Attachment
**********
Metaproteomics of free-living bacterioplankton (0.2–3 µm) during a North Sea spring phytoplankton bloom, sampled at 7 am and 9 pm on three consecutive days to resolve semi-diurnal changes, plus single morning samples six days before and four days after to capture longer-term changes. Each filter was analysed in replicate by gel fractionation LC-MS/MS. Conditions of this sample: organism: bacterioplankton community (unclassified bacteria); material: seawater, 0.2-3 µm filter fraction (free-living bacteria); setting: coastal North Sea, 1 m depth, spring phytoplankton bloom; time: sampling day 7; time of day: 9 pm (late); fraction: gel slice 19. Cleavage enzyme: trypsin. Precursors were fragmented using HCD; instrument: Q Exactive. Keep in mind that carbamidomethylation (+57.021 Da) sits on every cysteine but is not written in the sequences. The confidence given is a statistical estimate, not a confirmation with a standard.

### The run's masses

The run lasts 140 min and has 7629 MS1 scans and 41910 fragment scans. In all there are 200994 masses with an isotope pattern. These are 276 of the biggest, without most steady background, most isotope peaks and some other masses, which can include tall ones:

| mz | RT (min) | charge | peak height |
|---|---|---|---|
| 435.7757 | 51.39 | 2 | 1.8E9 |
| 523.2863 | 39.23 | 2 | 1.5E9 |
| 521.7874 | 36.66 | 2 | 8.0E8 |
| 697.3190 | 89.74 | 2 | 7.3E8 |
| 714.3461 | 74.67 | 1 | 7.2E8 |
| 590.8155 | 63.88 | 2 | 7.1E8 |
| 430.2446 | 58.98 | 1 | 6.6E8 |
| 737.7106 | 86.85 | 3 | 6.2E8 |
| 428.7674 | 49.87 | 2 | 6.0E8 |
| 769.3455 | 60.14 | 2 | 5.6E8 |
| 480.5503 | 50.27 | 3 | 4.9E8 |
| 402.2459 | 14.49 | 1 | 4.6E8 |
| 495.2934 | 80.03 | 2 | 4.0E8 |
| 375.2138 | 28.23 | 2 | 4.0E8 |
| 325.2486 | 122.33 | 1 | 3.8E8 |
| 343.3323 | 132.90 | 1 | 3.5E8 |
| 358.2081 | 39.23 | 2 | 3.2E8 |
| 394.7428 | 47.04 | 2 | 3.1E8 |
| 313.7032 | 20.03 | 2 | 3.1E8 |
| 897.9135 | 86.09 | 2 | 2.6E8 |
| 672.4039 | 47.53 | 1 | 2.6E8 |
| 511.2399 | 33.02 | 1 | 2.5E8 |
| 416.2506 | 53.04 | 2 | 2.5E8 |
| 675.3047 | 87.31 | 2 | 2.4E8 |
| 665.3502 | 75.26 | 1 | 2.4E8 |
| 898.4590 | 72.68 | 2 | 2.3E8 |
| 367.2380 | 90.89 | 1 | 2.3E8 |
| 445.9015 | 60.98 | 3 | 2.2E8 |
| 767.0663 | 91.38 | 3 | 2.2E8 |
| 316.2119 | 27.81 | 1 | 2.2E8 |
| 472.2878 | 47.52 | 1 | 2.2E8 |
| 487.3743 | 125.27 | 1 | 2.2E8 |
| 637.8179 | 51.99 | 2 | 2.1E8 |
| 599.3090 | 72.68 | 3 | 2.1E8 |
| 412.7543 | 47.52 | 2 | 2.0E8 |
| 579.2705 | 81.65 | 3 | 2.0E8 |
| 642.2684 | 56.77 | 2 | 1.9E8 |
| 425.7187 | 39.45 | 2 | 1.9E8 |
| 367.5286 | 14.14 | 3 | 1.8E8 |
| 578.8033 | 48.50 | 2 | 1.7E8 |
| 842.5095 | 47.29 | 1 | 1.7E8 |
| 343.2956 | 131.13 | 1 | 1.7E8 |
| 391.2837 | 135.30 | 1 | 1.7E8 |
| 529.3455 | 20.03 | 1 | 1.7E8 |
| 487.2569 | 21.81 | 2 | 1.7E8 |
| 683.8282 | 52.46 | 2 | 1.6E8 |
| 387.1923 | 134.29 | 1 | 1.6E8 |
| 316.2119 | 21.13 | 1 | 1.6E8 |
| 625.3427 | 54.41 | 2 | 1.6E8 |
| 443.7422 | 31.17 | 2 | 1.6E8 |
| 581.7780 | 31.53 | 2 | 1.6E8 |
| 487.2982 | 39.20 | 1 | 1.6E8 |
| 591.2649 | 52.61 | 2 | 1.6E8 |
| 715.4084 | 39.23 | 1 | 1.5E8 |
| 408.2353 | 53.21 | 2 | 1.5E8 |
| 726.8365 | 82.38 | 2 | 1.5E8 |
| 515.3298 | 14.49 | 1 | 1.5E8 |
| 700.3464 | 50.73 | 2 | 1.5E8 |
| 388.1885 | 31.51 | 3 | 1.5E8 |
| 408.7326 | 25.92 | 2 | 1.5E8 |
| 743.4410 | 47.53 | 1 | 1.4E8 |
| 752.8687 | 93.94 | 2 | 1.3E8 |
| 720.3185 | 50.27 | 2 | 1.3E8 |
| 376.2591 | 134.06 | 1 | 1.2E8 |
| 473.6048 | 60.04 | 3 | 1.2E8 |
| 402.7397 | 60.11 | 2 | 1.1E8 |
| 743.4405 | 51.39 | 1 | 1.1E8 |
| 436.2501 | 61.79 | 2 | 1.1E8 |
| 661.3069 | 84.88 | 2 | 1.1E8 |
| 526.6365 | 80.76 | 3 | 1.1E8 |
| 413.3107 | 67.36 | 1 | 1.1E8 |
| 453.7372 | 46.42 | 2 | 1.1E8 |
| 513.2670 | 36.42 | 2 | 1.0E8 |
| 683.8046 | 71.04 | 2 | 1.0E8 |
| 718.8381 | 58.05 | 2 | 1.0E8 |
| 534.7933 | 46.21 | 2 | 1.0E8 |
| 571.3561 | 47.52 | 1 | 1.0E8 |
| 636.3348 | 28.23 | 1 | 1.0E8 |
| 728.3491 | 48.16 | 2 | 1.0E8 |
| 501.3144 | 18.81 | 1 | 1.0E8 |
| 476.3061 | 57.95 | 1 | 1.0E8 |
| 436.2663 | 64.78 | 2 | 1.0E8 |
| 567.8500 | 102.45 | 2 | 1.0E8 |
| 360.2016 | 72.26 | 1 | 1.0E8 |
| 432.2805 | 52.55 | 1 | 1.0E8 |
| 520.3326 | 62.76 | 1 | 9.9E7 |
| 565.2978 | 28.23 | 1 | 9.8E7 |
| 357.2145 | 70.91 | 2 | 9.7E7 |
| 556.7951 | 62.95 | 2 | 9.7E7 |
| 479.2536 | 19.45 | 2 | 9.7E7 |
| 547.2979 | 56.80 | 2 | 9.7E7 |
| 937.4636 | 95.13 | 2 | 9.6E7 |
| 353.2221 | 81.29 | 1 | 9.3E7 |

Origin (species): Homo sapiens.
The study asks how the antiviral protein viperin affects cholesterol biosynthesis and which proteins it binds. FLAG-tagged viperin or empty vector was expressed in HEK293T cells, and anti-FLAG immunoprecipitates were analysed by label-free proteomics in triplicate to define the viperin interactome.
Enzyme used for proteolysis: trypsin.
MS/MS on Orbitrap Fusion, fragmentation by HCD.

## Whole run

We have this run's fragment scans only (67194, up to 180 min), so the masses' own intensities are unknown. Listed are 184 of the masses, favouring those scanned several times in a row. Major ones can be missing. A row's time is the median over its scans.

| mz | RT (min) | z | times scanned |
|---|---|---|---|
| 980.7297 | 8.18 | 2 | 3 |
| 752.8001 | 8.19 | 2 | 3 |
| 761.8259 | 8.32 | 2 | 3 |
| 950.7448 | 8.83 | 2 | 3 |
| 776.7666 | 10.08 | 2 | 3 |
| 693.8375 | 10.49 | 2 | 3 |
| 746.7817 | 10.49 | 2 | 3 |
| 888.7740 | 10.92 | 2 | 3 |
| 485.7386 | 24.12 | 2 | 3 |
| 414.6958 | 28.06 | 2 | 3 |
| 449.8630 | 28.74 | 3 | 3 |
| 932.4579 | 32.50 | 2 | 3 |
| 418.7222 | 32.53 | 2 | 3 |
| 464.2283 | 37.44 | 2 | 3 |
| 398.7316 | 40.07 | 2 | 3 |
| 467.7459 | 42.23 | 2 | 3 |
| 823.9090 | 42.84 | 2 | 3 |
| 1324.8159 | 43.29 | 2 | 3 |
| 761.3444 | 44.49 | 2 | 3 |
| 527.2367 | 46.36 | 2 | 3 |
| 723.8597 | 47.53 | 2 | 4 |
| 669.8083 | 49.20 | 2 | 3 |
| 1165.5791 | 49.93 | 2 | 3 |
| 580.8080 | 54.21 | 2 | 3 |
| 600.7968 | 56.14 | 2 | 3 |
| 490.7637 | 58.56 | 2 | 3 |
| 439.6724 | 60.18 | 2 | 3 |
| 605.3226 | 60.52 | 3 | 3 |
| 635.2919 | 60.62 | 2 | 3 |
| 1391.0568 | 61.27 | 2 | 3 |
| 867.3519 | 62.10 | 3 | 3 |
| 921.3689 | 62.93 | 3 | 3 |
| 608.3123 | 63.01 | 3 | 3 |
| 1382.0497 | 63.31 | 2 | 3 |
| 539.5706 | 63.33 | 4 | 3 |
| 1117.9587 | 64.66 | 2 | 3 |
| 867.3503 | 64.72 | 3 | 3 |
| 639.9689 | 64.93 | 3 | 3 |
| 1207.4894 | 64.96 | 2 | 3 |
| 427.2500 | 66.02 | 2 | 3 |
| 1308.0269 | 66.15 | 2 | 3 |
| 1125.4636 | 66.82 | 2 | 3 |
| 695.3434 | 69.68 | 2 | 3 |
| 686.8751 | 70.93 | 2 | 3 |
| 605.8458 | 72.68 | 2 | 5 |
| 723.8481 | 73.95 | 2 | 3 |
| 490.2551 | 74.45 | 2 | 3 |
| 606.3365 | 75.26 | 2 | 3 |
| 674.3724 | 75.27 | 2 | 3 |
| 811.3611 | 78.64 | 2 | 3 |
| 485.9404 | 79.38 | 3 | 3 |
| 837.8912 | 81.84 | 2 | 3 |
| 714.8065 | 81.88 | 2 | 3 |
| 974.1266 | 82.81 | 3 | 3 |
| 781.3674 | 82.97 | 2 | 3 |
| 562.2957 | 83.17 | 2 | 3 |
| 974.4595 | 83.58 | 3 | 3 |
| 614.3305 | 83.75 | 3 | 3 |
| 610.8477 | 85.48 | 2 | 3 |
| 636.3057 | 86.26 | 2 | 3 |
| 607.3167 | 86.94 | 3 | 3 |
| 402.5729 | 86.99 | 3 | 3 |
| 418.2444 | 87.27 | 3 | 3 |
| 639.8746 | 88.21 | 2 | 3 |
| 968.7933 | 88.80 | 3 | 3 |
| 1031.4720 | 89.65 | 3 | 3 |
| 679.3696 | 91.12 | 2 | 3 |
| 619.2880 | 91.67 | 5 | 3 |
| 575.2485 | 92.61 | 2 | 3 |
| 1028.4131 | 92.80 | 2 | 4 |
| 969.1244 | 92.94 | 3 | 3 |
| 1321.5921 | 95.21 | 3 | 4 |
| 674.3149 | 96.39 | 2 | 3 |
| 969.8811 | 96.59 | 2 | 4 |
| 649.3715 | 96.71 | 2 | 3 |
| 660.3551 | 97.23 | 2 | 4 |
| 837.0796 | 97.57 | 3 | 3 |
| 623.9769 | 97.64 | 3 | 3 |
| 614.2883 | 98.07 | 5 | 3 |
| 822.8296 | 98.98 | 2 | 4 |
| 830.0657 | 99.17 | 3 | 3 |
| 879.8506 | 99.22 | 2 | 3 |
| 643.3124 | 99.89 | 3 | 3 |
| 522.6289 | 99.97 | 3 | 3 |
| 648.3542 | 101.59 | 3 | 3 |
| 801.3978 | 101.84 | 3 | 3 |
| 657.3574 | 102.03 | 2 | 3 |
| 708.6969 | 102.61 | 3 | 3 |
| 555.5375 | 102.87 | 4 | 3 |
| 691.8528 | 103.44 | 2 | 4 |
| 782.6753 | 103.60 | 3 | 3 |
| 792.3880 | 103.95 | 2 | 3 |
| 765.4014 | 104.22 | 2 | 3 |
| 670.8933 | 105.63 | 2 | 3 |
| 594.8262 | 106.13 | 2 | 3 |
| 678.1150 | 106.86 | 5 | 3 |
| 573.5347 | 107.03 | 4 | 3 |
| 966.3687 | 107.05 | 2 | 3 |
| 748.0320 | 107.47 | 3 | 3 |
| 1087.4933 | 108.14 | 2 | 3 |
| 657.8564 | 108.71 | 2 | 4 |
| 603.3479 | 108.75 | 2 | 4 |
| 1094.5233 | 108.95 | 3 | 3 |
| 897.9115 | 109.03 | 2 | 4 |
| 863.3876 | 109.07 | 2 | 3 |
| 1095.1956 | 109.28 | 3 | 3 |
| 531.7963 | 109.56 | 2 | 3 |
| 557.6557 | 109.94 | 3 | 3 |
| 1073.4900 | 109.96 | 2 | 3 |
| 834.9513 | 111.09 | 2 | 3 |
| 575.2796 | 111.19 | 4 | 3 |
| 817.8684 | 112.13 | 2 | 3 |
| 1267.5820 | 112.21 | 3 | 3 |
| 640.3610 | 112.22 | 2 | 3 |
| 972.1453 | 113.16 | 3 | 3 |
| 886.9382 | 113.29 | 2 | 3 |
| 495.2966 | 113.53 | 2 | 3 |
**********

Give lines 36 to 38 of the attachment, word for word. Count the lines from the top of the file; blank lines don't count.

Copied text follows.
| 472.2878 | 47.52 | 1 | 2.2E8 |
| 487.3743 | 125.27 | 1 | 2.2E8 |
| 637.8179 | 51.99 | 2 | 2.1E8 |